“I believe overall that civil penalties need to be across the board. The civil penalties that are presently within the law are far too low for there to be true enforcement of the law,” Rep. Davis said.
“In my opinion, the law was intended to provide for civil penalties, and I think the ruling in Dr. Williams’s case solidifies that. So when I speak about across the board, I don’t agree with your ruling [Judge Ellerbe’s ruling in APN Editor’s case],” she said.
“With us updating the Open Records Act through legislation, that would make it clearer and no doubts.”
Because the ruling allowed two civil penalty claims under the Georgia Open Meetings Act to go forward against Atlanta City Councilman Matt Westmoreland (Post 2-at-large) and Atlanta City Councilwoman Jennifer Ide (District 6), there would normally be no opportunity to appeal the Feb. 17, 2021 ruling until the meetings claims are resolved.
Thus, if the Court of Appeals of Georgia grants the petition for immediate review on the civil penalties/open records issue, it would essentially be an early appeal.
The case, Matthew Charles Cardinale v. City of Atlanta, et al., 2020-CV-332834, was filed on Feb. 07, 2020, just slightly more than one year prior to the recent ruling.
In the ruling, Judge Ellerbe dismissed two claims for one thousand dollar civil penalties under the Georgia Open Records Act, O.C.G.A. 50-18-70 et seq.
One of the two claims was brought against Michael Smith, Mayor Keisha Lance Bottoms’s Press Secretary, for failing to respond to a Feb. 08, 2020 records request, in which APN’s News Editor sought a signed copy of the City of Atlanta’s 2009 Cable Franchise Agreement with Comcast.
The second of the two claims was brought against now-former Senior Supervisory City Attorney Alisha Irene Wyatt-Bullman, for apparently making a deceptive response on behalf of the City of Atlanta to the Feb. 08, 2020 request.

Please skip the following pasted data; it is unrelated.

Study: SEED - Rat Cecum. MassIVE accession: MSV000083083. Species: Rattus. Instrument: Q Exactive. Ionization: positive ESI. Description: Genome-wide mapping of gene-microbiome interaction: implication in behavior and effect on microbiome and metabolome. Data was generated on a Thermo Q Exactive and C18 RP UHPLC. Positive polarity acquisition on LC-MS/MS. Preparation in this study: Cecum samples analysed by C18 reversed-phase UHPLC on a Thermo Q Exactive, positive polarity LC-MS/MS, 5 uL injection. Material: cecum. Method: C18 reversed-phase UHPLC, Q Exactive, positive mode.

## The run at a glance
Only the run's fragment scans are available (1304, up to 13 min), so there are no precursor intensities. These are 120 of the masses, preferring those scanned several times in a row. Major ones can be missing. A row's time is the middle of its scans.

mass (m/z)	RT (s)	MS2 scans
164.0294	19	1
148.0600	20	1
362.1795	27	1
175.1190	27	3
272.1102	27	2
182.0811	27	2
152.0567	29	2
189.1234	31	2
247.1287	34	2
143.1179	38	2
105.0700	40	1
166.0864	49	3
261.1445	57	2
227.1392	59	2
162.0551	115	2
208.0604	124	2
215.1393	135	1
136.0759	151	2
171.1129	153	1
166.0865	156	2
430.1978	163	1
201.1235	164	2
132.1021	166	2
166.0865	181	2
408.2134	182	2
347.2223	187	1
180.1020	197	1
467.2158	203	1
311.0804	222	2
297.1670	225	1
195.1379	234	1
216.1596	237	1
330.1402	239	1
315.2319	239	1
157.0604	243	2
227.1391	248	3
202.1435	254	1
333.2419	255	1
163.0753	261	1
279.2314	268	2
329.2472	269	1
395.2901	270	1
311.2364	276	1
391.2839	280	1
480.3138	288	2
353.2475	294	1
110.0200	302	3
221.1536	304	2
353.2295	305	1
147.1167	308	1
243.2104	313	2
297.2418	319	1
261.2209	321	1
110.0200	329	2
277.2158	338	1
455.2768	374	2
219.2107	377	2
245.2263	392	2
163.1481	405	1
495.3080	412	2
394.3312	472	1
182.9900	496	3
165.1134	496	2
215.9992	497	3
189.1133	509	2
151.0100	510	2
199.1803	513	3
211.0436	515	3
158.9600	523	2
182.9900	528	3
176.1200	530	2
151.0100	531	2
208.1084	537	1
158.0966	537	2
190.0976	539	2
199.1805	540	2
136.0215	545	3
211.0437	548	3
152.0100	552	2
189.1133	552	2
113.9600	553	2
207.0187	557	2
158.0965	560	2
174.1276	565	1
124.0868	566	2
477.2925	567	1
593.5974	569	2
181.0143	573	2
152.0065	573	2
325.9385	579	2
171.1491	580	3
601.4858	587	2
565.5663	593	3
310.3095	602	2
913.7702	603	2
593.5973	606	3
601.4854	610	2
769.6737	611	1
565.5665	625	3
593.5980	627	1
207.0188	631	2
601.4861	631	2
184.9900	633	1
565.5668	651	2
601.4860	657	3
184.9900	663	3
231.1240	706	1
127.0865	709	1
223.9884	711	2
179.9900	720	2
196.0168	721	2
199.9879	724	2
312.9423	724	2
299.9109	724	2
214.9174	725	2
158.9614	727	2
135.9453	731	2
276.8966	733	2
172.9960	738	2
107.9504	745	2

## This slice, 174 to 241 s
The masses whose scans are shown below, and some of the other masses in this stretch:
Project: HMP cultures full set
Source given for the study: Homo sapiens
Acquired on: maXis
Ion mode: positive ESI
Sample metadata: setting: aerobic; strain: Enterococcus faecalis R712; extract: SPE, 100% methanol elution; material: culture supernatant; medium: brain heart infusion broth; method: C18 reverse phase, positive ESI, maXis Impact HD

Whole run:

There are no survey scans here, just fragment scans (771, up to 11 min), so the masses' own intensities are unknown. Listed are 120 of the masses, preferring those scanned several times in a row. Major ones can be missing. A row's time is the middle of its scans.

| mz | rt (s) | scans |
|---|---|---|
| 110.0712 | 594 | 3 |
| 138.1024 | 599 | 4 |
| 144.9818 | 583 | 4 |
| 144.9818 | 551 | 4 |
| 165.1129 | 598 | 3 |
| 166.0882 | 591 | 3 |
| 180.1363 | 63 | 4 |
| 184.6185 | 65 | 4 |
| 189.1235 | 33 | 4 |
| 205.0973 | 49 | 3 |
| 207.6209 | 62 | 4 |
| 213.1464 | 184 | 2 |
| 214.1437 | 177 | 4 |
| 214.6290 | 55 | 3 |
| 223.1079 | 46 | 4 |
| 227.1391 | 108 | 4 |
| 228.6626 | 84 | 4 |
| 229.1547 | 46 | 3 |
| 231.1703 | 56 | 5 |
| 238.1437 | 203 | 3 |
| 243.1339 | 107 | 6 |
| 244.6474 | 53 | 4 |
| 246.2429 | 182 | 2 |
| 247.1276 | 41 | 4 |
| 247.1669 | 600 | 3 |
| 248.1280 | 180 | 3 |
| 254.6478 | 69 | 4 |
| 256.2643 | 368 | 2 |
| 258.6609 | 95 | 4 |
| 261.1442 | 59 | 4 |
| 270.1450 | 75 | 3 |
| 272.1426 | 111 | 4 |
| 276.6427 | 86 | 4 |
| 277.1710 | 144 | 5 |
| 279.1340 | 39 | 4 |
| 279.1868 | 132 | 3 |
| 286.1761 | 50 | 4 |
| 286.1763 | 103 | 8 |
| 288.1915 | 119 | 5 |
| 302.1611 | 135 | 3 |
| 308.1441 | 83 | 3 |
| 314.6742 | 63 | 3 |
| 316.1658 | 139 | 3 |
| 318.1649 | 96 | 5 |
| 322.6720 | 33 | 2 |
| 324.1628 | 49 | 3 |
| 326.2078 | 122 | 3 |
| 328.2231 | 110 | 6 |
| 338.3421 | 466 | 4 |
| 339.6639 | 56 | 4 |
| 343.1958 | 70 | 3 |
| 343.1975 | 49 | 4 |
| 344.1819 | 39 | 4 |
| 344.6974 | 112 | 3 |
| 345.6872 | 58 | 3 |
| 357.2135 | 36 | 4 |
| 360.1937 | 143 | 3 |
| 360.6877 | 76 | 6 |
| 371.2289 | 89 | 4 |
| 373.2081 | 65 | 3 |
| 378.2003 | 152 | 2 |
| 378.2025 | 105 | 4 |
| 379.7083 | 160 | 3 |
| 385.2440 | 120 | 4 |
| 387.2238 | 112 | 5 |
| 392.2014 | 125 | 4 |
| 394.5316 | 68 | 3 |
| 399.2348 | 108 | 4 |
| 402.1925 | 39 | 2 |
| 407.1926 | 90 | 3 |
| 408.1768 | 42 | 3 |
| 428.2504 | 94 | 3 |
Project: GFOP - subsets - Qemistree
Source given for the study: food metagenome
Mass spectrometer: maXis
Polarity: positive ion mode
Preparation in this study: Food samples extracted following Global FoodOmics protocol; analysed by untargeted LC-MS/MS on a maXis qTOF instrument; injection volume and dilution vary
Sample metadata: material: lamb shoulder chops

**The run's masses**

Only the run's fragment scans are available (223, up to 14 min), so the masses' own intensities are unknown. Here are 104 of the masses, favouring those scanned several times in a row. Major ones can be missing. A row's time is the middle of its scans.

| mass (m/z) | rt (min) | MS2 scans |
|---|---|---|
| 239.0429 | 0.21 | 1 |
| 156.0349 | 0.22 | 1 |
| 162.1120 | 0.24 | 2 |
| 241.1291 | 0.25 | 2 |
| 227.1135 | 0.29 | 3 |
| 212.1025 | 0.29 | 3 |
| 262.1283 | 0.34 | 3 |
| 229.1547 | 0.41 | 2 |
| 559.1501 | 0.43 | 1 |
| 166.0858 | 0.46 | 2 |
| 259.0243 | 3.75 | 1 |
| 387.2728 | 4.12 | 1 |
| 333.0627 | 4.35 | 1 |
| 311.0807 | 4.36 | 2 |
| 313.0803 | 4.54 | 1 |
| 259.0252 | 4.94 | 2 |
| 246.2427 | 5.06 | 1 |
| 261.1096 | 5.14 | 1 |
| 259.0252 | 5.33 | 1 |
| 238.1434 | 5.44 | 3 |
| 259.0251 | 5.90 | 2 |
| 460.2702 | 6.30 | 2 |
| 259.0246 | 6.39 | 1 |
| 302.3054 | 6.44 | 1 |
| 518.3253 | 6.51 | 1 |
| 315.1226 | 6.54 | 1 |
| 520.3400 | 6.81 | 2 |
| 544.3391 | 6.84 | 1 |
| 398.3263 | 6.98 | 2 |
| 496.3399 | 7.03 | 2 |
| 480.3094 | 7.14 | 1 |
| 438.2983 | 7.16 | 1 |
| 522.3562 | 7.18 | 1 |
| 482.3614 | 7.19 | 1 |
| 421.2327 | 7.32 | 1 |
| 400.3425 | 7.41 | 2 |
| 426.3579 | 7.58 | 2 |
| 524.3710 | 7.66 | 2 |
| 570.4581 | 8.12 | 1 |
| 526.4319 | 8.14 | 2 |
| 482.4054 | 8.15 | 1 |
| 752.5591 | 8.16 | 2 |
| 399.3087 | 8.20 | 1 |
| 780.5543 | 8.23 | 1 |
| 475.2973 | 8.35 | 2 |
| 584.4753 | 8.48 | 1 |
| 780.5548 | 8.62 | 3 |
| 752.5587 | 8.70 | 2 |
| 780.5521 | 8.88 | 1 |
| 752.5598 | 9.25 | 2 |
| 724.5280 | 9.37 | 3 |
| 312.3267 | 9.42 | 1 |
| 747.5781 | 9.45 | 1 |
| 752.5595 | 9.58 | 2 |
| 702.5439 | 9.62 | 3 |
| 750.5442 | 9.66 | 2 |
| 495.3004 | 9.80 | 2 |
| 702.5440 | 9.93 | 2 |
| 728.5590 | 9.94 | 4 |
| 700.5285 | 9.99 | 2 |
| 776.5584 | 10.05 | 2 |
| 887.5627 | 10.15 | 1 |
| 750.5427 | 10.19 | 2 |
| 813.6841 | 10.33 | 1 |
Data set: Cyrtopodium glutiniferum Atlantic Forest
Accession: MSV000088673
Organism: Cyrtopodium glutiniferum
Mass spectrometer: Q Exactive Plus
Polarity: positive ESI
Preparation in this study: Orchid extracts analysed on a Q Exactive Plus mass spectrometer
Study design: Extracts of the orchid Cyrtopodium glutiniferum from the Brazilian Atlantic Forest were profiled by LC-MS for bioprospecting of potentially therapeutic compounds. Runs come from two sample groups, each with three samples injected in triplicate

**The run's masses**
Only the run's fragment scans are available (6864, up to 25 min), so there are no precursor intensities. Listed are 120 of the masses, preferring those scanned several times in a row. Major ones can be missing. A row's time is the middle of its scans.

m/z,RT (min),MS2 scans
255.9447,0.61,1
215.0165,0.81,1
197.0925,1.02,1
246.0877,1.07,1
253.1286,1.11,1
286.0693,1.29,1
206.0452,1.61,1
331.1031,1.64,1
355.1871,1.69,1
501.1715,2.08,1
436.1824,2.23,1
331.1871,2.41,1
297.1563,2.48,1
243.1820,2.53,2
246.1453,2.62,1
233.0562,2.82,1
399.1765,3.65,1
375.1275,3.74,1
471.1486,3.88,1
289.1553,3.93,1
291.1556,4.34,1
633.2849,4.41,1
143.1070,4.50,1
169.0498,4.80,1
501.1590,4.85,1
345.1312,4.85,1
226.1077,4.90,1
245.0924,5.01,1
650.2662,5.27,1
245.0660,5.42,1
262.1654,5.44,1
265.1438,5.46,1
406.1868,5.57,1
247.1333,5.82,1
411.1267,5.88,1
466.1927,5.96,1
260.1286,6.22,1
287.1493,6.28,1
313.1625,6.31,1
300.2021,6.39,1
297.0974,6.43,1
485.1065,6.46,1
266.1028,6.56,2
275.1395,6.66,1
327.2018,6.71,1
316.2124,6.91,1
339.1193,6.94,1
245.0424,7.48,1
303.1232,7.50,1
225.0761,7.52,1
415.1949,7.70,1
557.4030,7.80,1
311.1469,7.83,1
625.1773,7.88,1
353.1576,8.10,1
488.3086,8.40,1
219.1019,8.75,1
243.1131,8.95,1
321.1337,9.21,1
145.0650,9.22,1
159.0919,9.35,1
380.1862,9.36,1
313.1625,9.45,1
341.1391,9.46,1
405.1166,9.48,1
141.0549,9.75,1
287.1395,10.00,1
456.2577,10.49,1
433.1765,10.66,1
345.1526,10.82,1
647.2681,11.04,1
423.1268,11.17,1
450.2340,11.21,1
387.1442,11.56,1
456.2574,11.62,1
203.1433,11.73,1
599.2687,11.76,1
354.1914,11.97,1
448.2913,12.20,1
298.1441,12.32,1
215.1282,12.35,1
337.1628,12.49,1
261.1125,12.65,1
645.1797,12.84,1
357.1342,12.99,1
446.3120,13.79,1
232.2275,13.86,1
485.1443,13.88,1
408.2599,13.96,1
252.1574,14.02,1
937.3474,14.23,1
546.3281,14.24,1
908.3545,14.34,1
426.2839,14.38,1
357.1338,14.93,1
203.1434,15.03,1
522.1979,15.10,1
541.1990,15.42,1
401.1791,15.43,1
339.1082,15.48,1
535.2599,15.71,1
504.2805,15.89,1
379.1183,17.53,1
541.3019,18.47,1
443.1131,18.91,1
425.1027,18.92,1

Wyatt-Bullman claimed the signed contract could not be located after a diligent search, but the City Auditor Amanda Noble revealed that the Law Department actually had the document.
Judge Ellerbe ruled last year that APN’s News Editor could add both Smith and Wyatt-Bullman as defendants, as reported at the time by WSBTV Channel 2 television news.
See also a recent article about the litigation by columnist Bill Torpy:
Thus, the Feb. 17, 2021 ruling reversed the previous position that civil penalties could be sought against Smith and Wyatt-Bullman under the Records Act.
Similarly, Judge Ellerbe also rejected a motion to add a civil penalty claim against Senior City Attorney Amber Ali Robinson for withholding records that do not appear to be covered by the exemptions claimed by Robinson. This part of the ruling was also on the basis that civil penalties can only be sought under the Records Act by the Attorney General.
State Rep. Davis and Dr. Williams agree that Attorney General Chris Carr’s Office cannot, or will not, fully enforce through civil penalties the records violations occurring every week across the State of Georgia.
A series of spreadsheets obtained by APN shows that there are literally hundreds of records and meetings complaints logged since 2012 by the Attorney General’s Office.
“The case load is too great for the AG’s office based on past history,” Williams said.
(END / Copyright Atlanta Progressive News / 2021)